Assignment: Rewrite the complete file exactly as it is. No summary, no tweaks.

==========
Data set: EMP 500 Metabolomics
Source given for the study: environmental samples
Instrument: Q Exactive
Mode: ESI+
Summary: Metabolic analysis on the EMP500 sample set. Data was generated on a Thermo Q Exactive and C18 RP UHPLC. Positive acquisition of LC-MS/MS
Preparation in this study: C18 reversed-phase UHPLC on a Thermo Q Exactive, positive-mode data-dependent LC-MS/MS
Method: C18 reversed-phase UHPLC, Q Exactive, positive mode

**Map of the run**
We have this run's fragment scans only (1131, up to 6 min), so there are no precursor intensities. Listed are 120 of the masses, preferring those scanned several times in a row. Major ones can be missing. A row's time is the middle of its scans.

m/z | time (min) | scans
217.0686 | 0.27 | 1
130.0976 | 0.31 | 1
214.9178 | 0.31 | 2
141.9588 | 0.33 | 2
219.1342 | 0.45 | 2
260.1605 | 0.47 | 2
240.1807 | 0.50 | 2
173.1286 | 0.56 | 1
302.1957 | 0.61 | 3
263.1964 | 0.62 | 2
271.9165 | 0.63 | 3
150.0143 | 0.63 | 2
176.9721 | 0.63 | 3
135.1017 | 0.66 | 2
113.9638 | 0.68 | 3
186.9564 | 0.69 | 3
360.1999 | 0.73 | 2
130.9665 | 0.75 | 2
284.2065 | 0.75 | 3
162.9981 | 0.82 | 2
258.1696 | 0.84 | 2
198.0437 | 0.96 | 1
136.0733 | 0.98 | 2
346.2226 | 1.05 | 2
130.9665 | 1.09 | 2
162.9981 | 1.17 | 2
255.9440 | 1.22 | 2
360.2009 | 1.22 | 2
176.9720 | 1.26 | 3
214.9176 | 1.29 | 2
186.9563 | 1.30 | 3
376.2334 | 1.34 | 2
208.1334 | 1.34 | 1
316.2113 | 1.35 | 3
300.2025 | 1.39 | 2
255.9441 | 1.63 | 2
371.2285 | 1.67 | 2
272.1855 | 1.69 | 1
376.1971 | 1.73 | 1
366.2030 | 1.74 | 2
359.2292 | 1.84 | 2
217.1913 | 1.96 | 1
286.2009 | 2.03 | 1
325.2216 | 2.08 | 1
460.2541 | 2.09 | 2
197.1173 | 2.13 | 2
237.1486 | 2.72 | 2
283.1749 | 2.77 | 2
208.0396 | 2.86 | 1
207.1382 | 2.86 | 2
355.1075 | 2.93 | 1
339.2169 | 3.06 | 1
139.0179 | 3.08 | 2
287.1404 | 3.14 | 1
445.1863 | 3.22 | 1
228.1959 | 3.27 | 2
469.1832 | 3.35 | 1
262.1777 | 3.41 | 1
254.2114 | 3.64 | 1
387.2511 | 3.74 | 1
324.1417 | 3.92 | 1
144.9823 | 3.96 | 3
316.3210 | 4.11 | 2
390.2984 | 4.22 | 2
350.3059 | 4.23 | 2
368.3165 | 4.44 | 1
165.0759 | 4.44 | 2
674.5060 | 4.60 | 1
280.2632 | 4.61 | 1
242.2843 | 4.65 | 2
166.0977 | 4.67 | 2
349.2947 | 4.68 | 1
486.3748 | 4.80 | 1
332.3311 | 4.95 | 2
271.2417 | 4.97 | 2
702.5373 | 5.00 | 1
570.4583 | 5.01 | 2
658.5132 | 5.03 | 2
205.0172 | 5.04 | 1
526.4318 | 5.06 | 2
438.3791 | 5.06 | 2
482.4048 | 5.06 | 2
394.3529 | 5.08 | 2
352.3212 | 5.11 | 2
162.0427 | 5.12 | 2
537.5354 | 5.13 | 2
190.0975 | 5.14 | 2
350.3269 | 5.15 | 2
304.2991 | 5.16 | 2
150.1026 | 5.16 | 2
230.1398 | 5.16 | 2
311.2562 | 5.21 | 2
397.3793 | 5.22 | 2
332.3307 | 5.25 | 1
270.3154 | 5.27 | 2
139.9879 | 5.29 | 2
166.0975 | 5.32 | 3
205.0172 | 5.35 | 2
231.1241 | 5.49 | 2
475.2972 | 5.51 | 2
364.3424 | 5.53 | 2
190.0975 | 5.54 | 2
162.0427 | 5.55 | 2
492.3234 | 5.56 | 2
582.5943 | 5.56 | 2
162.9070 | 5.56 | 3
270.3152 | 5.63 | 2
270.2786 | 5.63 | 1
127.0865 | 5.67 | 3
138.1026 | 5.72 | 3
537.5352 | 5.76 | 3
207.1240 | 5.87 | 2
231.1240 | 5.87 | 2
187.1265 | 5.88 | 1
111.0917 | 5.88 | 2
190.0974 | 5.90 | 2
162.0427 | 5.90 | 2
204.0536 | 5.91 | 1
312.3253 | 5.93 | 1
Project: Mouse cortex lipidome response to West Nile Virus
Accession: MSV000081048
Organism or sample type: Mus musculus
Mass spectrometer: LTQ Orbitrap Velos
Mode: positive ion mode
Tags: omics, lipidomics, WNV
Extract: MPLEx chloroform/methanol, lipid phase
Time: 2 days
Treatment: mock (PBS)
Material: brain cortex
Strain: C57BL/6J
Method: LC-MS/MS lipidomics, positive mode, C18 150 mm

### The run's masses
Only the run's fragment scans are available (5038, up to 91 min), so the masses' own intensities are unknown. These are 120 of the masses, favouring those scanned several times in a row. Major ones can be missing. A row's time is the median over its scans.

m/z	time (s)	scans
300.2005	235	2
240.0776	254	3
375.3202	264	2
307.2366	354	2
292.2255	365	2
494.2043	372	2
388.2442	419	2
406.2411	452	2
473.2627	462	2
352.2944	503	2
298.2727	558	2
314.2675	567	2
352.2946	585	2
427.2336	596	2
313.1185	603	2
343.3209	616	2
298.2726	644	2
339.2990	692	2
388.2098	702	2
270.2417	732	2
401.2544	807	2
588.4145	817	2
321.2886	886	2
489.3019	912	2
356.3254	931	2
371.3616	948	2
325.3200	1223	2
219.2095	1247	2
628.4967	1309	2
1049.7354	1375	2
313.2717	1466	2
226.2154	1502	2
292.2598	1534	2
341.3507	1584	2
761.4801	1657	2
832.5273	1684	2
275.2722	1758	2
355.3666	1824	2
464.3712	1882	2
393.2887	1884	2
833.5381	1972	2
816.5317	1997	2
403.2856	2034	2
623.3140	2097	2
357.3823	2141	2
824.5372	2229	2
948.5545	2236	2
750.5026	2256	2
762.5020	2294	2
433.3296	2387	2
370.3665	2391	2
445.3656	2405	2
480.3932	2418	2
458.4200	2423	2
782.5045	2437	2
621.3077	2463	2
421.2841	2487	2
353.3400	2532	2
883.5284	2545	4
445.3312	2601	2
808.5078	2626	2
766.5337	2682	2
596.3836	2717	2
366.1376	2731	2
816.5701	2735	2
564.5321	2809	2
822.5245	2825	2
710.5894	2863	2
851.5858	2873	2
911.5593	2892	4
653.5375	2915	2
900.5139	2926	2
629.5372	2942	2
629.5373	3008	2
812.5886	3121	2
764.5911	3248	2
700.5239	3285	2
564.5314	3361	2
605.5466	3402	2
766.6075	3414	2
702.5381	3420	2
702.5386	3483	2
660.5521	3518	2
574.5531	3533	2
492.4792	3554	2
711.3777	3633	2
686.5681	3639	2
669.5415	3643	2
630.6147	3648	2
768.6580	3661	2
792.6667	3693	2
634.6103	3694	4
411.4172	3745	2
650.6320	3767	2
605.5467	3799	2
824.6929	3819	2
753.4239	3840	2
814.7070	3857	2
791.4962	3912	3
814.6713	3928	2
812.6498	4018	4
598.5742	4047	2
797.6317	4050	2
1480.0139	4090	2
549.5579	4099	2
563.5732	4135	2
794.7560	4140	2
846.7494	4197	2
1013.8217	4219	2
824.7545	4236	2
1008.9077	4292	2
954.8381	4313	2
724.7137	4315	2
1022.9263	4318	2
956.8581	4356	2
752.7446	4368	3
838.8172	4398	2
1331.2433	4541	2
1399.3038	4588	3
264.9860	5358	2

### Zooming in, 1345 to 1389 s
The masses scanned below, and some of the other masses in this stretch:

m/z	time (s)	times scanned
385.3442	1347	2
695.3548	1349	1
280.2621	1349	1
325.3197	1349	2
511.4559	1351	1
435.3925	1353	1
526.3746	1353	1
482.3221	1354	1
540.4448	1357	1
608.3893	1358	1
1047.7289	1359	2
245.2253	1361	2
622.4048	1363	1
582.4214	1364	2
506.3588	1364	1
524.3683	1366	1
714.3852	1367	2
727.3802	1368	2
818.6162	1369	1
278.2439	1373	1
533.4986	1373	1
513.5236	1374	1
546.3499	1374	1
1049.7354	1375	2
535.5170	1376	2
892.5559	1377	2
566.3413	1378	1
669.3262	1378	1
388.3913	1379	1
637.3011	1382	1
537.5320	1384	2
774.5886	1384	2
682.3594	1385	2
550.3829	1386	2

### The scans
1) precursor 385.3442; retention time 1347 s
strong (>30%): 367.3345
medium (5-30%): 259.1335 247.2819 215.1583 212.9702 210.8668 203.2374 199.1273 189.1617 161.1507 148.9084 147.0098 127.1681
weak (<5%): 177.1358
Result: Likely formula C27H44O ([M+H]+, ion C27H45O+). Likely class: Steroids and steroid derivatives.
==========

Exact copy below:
Data set: EMP 500 Metabolomics
Source given for the study: environmental samples
Instrument: Q Exactive
Mode: ESI+
Summary: Metabolic analysis on the EMP500 sample set. Data was generated on a Thermo Q Exactive and C18 RP UHPLC. Positive acquisition of LC-MS/MS
Preparation in this study: C18 reversed-phase UHPLC on a Thermo Q Exactive, positive-mode data-dependent LC-MS/MS
Method: C18 reversed-phase UHPLC, Q Exactive, positive mode

**Map of the run**
We have this run's fragment scans only (1131, up to 6 min), so there are no precursor intensities. Listed are 120 of the masses, preferring those scanned several times in a row. Major ones can be missing. A row's time is the middle of its scans.

m/z | time (min) | scans
217.0686 | 0.27 | 1
130.0976 | 0.31 | 1
214.9178 | 0.31 | 2
141.9588 | 0.33 | 2
219.1342 | 0.45 | 2
260.1605 | 0.47 | 2
240.1807 | 0.50 | 2
173.1286 | 0.56 | 1
302.1957 | 0.61 | 3
263.1964 | 0.62 | 2
271.9165 | 0.63 | 3
150.0143 | 0.63 | 2
176.9721 | 0.63 | 3
135.1017 | 0.66 | 2
113.9638 | 0.68 | 3
186.9564 | 0.69 | 3
360.1999 | 0.73 | 2
130.9665 | 0.75 | 2
284.2065 | 0.75 | 3
162.9981 | 0.82 | 2
258.1696 | 0.84 | 2
198.0437 | 0.96 | 1
136.0733 | 0.98 | 2
346.2226 | 1.05 | 2
130.9665 | 1.09 | 2
162.9981 | 1.17 | 2
255.9440 | 1.22 | 2
360.2009 | 1.22 | 2
176.9720 | 1.26 | 3
214.9176 | 1.29 | 2
186.9563 | 1.30 | 3
376.2334 | 1.34 | 2
208.1334 | 1.34 | 1
316.2113 | 1.35 | 3
300.2025 | 1.39 | 2
255.9441 | 1.63 | 2
371.2285 | 1.67 | 2
272.1855 | 1.69 | 1
376.1971 | 1.73 | 1
366.2030 | 1.74 | 2
359.2292 | 1.84 | 2
217.1913 | 1.96 | 1
286.2009 | 2.03 | 1
325.2216 | 2.08 | 1
460.2541 | 2.09 | 2
197.1173 | 2.13 | 2
237.1486 | 2.72 | 2
283.1749 | 2.77 | 2
208.0396 | 2.86 | 1
207.1382 | 2.86 | 2
355.1075 | 2.93 | 1
339.2169 | 3.06 | 1
139.0179 | 3.08 | 2
287.1404 | 3.14 | 1
445.1863 | 3.22 | 1
228.1959 | 3.27 | 2
469.1832 | 3.35 | 1
262.1777 | 3.41 | 1
254.2114 | 3.64 | 1
387.2511 | 3.74 | 1
324.1417 | 3.92 | 1
144.9823 | 3.96 | 3
316.3210 | 4.11 | 2
390.2984 | 4.22 | 2
350.3059 | 4.23 | 2
368.3165 | 4.44 | 1
165.0759 | 4.44 | 2
674.5060 | 4.60 | 1
280.2632 | 4.61 | 1
242.2843 | 4.65 | 2
166.0977 | 4.67 | 2
349.2947 | 4.68 | 1
486.3748 | 4.80 | 1
332.3311 | 4.95 | 2
271.2417 | 4.97 | 2
702.5373 | 5.00 | 1
570.4583 | 5.01 | 2
658.5132 | 5.03 | 2
205.0172 | 5.04 | 1
526.4318 | 5.06 | 2
438.3791 | 5.06 | 2
482.4048 | 5.06 | 2
394.3529 | 5.08 | 2
352.3212 | 5.11 | 2
162.0427 | 5.12 | 2
537.5354 | 5.13 | 2
190.0975 | 5.14 | 2
350.3269 | 5.15 | 2
304.2991 | 5.16 | 2
150.1026 | 5.16 | 2
230.1398 | 5.16 | 2
311.2562 | 5.21 | 2
397.3793 | 5.22 | 2
332.3307 | 5.25 | 1
270.3154 | 5.27 | 2
139.9879 | 5.29 | 2
166.0975 | 5.32 | 3
205.0172 | 5.35 | 2
231.1241 | 5.49 | 2
475.2972 | 5.51 | 2
364.3424 | 5.53 | 2
190.0975 | 5.54 | 2
162.0427 | 5.55 | 2
492.3234 | 5.56 | 2
582.5943 | 5.56 | 2
162.9070 | 5.56 | 3
270.3152 | 5.63 | 2
270.2786 | 5.63 | 1
127.0865 | 5.67 | 3
138.1026 | 5.72 | 3
537.5352 | 5.76 | 3
207.1240 | 5.87 | 2
231.1240 | 5.87 | 2
187.1265 | 5.88 | 1
111.0917 | 5.88 | 2
190.0974 | 5.90 | 2
162.0427 | 5.90 | 2
204.0536 | 5.91 | 1
312.3253 | 5.93 | 1
Project: Mouse cortex lipidome response to West Nile Virus
Accession: MSV000081048
Organism or sample type: Mus musculus
Mass spectrometer: LTQ Orbitrap Velos
Mode: positive ion mode
Tags: omics, lipidomics, WNV
Extract: MPLEx chloroform/methanol, lipid phase
Time: 2 days
Treatment: mock (PBS)
Material: brain cortex
Strain: C57BL/6J
Method: LC-MS/MS lipidomics, positive mode, C18 150 mm

### The run's masses
Only the run's fragment scans are available (5038, up to 91 min), so the masses' own intensities are unknown. These are 120 of the masses, favouring those scanned several times in a row. Major ones can be missing. A row's time is the median over its scans.

m/z	time (s)	scans
300.2005	235	2
240.0776	254	3
375.3202	264	2
307.2366	354	2
292.2255	365	2
494.2043	372	2
388.2442	419	2
406.2411	452	2
473.2627	462	2
352.2944	503	2
298.2727	558	2
314.2675	567	2
352.2946	585	2
427.2336	596	2
313.1185	603	2
343.3209	616	2
298.2726	644	2
339.2990	692	2
388.2098	702	2
270.2417	732	2
401.2544	807	2
588.4145	817	2
321.2886	886	2
489.3019	912	2
356.3254	931	2
371.3616	948	2
325.3200	1223	2
219.2095	1247	2
628.4967	1309	2
1049.7354	1375	2
313.2717	1466	2
226.2154	1502	2
292.2598	1534	2
341.3507	1584	2
761.4801	1657	2
832.5273	1684	2
275.2722	1758	2
355.3666	1824	2
464.3712	1882	2
393.2887	1884	2
833.5381	1972	2
816.5317	1997	2
403.2856	2034	2
623.3140	2097	2
357.3823	2141	2
824.5372	2229	2
948.5545	2236	2
750.5026	2256	2
762.5020	2294	2
433.3296	2387	2
370.3665	2391	2
445.3656	2405	2
480.3932	2418	2
458.4200	2423	2
782.5045	2437	2
621.3077	2463	2
421.2841	2487	2
353.3400	2532	2
883.5284	2545	4
445.3312	2601	2
808.5078	2626	2
766.5337	2682	2
596.3836	2717	2
366.1376	2731	2
816.5701	2735	2
564.5321	2809	2
822.5245	2825	2
710.5894	2863	2
851.5858	2873	2
911.5593	2892	4
653.5375	2915	2
900.5139	2926	2
629.5372	2942	2
629.5373	3008	2
812.5886	3121	2
764.5911	3248	2
700.5239	3285	2
564.5314	3361	2
605.5466	3402	2
766.6075	3414	2
702.5381	3420	2
702.5386	3483	2
660.5521	3518	2
574.5531	3533	2
492.4792	3554	2
711.3777	3633	2
686.5681	3639	2
669.5415	3643	2
630.6147	3648	2
768.6580	3661	2
792.6667	3693	2
634.6103	3694	4
411.4172	3745	2
650.6320	3767	2
605.5467	3799	2
824.6929	3819	2
753.4239	3840	2
814.7070	3857	2
791.4962	3912	3
814.6713	3928	2
812.6498	4018	4
598.5742	4047	2
797.6317	4050	2
1480.0139	4090	2
549.5579	4099	2
563.5732	4135	2
794.7560	4140	2
846.7494	4197	2
1013.8217	4219	2
824.7545	4236	2
1008.9077	4292	2
954.8381	4313	2
724.7137	4315	2
1022.9263	4318	2
956.8581	4356	2
752.7446	4368	3
838.8172	4398	2
1331.2433	4541	2
1399.3038	4588	3
264.9860	5358	2

### Zooming in, 1345 to 1389 s
The masses scanned below, and some of the other masses in this stretch:

m/z	time (s)	times scanned
385.3442	1347	2
695.3548	1349	1
280.2621	1349	1
325.3197	1349	2
511.4559	1351	1
435.3925	1353	1
526.3746	1353	1
482.3221	1354	1
540.4448	1357	1
608.3893	1358	1
1047.7289	1359	2
245.2253	1361	2
622.4048	1363	1
582.4214	1364	2
506.3588	1364	1
524.3683	1366	1
714.3852	1367	2
727.3802	1368	2
818.6162	1369	1
278.2439	1373	1
533.4986	1373	1
513.5236	1374	1
546.3499	1374	1
1049.7354	1375	2
535.5170	1376	2
892.5559	1377	2
566.3413	1378	1
669.3262	1378	1
388.3913	1379	1
637.3011	1382	1
537.5320	1384	2
774.5886	1384	2
682.3594	1385	2
550.3829	1386	2

### The scans
1) precursor 385.3442; retention time 1347 s
strong (>30%): 367.3345
medium (5-30%): 259.1335 247.2819 215.1583 212.9702 210.8668 203.2374 199.1273 189.1617 161.1507 148.9084 147.0098 127.1681
weak (<5%): 177.1358
Result: Likely formula C27H44O ([M+H]+, ion C27H45O+). Likely class: Steroids and steroid derivatives.